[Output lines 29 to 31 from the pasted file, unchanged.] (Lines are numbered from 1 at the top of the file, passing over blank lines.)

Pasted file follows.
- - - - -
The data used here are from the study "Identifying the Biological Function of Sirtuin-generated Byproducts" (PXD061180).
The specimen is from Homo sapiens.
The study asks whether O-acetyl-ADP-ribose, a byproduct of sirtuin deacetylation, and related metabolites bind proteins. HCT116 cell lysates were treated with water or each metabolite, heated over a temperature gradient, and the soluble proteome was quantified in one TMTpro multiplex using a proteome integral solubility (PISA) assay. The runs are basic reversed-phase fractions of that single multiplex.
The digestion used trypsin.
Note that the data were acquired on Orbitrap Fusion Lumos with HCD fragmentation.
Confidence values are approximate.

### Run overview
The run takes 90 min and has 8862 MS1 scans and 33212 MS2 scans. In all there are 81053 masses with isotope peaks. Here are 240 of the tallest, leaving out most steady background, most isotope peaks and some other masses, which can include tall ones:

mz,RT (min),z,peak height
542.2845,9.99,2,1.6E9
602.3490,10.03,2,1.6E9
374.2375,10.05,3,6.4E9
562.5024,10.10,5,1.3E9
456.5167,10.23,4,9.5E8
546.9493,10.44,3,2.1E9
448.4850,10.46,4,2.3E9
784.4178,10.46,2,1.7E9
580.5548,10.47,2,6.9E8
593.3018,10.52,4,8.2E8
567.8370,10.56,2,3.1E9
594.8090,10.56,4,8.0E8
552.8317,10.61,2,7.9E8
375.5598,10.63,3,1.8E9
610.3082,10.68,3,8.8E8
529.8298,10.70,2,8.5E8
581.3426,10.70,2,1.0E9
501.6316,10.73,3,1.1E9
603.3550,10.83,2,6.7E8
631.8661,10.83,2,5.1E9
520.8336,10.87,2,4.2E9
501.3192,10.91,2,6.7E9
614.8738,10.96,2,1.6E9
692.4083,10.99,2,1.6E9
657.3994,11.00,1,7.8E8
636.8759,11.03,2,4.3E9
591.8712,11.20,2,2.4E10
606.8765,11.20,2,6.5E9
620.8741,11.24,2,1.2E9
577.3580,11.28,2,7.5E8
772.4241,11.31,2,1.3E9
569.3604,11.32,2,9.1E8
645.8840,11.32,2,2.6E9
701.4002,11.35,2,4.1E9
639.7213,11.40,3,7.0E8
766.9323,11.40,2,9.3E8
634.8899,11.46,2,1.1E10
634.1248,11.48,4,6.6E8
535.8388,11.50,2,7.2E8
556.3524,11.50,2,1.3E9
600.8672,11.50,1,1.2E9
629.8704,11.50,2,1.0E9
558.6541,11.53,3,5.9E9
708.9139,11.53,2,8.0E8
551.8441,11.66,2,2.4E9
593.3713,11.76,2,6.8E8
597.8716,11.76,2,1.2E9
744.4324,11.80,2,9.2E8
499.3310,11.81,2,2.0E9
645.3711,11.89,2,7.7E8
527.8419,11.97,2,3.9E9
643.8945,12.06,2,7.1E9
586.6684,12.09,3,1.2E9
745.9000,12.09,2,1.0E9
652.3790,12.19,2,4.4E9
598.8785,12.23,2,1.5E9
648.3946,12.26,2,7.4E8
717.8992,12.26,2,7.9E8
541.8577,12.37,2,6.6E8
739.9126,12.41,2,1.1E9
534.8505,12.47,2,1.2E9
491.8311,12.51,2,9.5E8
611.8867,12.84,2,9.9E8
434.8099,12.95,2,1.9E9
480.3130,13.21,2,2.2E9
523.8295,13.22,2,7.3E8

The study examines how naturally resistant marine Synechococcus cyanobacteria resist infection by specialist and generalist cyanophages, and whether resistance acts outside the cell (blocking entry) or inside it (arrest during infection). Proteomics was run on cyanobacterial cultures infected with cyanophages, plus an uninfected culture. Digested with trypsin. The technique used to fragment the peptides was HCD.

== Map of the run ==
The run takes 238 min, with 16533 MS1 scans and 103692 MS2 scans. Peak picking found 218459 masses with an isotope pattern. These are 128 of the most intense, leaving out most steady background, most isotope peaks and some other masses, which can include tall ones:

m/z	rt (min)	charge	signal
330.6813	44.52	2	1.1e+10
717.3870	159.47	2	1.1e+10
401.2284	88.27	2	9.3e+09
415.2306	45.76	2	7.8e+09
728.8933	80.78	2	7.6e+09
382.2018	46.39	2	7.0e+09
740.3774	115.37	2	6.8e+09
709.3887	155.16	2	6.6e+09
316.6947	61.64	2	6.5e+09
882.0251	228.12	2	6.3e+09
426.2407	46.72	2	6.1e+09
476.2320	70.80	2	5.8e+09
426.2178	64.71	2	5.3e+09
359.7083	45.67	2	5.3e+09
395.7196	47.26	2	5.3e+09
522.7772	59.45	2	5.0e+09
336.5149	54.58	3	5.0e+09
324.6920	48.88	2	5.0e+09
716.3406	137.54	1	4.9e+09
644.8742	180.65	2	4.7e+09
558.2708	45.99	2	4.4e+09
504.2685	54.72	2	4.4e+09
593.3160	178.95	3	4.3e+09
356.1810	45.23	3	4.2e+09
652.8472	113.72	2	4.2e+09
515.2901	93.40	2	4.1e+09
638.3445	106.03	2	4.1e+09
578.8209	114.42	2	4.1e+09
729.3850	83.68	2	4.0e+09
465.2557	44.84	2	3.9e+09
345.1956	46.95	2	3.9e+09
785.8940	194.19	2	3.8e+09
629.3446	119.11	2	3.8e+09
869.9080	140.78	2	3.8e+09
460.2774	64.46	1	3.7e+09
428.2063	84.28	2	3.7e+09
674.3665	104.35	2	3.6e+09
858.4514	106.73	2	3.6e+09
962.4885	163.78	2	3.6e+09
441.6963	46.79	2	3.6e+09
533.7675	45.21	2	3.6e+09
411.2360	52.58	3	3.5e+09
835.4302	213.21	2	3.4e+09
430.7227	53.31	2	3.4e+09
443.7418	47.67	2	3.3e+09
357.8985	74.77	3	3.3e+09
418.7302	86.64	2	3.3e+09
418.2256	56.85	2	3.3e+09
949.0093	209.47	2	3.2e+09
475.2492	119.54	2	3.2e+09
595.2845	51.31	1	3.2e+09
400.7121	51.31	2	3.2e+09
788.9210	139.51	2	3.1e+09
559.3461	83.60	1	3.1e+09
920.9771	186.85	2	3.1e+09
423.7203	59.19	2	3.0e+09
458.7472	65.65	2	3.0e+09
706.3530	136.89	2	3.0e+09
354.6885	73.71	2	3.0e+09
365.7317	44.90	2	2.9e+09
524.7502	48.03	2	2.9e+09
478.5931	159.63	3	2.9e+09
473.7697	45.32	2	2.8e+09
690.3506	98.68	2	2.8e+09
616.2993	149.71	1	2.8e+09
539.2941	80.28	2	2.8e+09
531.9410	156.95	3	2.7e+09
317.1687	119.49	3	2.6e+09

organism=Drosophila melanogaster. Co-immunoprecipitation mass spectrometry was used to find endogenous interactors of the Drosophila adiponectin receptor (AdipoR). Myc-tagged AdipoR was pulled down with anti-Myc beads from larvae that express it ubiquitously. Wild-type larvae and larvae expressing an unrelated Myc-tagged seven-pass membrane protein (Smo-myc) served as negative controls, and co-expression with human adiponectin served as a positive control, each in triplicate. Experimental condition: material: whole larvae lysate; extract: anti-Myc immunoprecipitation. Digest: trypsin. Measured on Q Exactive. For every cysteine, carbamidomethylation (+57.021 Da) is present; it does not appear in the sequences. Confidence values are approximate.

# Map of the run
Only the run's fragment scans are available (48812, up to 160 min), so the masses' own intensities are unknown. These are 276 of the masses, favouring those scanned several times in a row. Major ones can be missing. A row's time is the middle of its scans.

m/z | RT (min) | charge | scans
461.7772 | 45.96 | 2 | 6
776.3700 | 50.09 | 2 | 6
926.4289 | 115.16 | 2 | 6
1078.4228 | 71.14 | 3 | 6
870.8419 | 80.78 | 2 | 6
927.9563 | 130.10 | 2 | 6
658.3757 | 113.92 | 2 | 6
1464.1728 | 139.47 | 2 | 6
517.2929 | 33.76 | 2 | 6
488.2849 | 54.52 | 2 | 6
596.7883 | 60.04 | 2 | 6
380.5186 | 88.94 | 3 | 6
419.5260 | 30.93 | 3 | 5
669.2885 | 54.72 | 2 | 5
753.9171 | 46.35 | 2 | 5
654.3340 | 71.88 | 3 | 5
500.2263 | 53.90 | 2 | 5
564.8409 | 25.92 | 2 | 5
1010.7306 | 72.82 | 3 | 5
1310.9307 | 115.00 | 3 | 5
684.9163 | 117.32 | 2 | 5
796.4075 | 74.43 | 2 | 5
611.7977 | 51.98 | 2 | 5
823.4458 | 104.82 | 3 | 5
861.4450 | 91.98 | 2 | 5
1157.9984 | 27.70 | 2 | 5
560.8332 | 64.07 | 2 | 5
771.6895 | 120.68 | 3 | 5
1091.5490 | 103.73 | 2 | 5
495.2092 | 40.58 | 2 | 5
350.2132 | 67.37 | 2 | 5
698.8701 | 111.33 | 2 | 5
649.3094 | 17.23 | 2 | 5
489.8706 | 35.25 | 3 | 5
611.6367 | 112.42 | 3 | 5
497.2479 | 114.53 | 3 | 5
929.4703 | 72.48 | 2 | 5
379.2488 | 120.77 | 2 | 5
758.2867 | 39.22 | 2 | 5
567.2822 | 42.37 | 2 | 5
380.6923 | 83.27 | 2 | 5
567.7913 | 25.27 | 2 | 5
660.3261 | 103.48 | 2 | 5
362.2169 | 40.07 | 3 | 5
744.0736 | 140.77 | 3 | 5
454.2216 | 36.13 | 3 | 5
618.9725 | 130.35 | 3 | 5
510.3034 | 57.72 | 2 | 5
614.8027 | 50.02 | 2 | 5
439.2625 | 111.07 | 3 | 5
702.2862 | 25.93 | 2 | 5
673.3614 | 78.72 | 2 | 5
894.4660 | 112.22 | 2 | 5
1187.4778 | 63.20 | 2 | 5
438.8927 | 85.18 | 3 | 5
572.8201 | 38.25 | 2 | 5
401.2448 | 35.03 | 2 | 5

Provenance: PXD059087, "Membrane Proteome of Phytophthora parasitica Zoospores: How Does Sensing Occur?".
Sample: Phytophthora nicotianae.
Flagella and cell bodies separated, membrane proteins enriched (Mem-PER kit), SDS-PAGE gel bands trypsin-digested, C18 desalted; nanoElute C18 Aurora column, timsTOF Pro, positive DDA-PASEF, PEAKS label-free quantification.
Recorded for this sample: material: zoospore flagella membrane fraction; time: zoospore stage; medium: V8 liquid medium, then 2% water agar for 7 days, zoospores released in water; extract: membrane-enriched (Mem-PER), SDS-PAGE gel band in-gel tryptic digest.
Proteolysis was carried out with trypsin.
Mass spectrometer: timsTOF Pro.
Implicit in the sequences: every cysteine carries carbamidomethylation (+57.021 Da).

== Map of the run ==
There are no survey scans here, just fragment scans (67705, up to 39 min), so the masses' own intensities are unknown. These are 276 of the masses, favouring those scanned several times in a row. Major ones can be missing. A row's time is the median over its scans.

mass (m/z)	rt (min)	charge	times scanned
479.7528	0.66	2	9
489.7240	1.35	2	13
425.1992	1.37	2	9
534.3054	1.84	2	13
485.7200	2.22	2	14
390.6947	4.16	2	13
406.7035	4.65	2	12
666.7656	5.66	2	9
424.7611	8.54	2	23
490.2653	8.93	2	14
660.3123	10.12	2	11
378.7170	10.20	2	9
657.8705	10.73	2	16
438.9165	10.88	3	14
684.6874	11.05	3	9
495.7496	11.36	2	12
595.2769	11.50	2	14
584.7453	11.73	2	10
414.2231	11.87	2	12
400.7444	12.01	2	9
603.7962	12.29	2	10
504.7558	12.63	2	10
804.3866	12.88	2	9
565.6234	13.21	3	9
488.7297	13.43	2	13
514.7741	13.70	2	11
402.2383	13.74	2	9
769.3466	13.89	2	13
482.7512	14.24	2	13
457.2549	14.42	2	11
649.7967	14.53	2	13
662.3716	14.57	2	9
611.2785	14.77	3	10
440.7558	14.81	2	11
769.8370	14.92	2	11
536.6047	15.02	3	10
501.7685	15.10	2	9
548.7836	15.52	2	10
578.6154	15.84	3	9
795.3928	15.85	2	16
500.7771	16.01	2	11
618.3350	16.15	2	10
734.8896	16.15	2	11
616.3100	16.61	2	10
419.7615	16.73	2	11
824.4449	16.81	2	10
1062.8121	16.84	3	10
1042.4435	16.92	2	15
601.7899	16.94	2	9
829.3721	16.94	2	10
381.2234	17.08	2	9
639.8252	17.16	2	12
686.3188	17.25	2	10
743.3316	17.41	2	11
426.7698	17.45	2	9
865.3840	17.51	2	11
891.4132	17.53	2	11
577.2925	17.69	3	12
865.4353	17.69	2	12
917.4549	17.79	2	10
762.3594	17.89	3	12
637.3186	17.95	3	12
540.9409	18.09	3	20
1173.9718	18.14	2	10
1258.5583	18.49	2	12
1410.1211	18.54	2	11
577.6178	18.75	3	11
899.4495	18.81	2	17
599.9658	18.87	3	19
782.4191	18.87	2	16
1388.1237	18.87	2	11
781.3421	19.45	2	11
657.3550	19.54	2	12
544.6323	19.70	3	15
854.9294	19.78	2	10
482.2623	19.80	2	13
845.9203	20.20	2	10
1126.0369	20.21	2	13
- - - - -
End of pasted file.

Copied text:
631.8661,10.83,2,5.1E9
520.8336,10.87,2,4.2E9
501.3192,10.91,2,6.7E9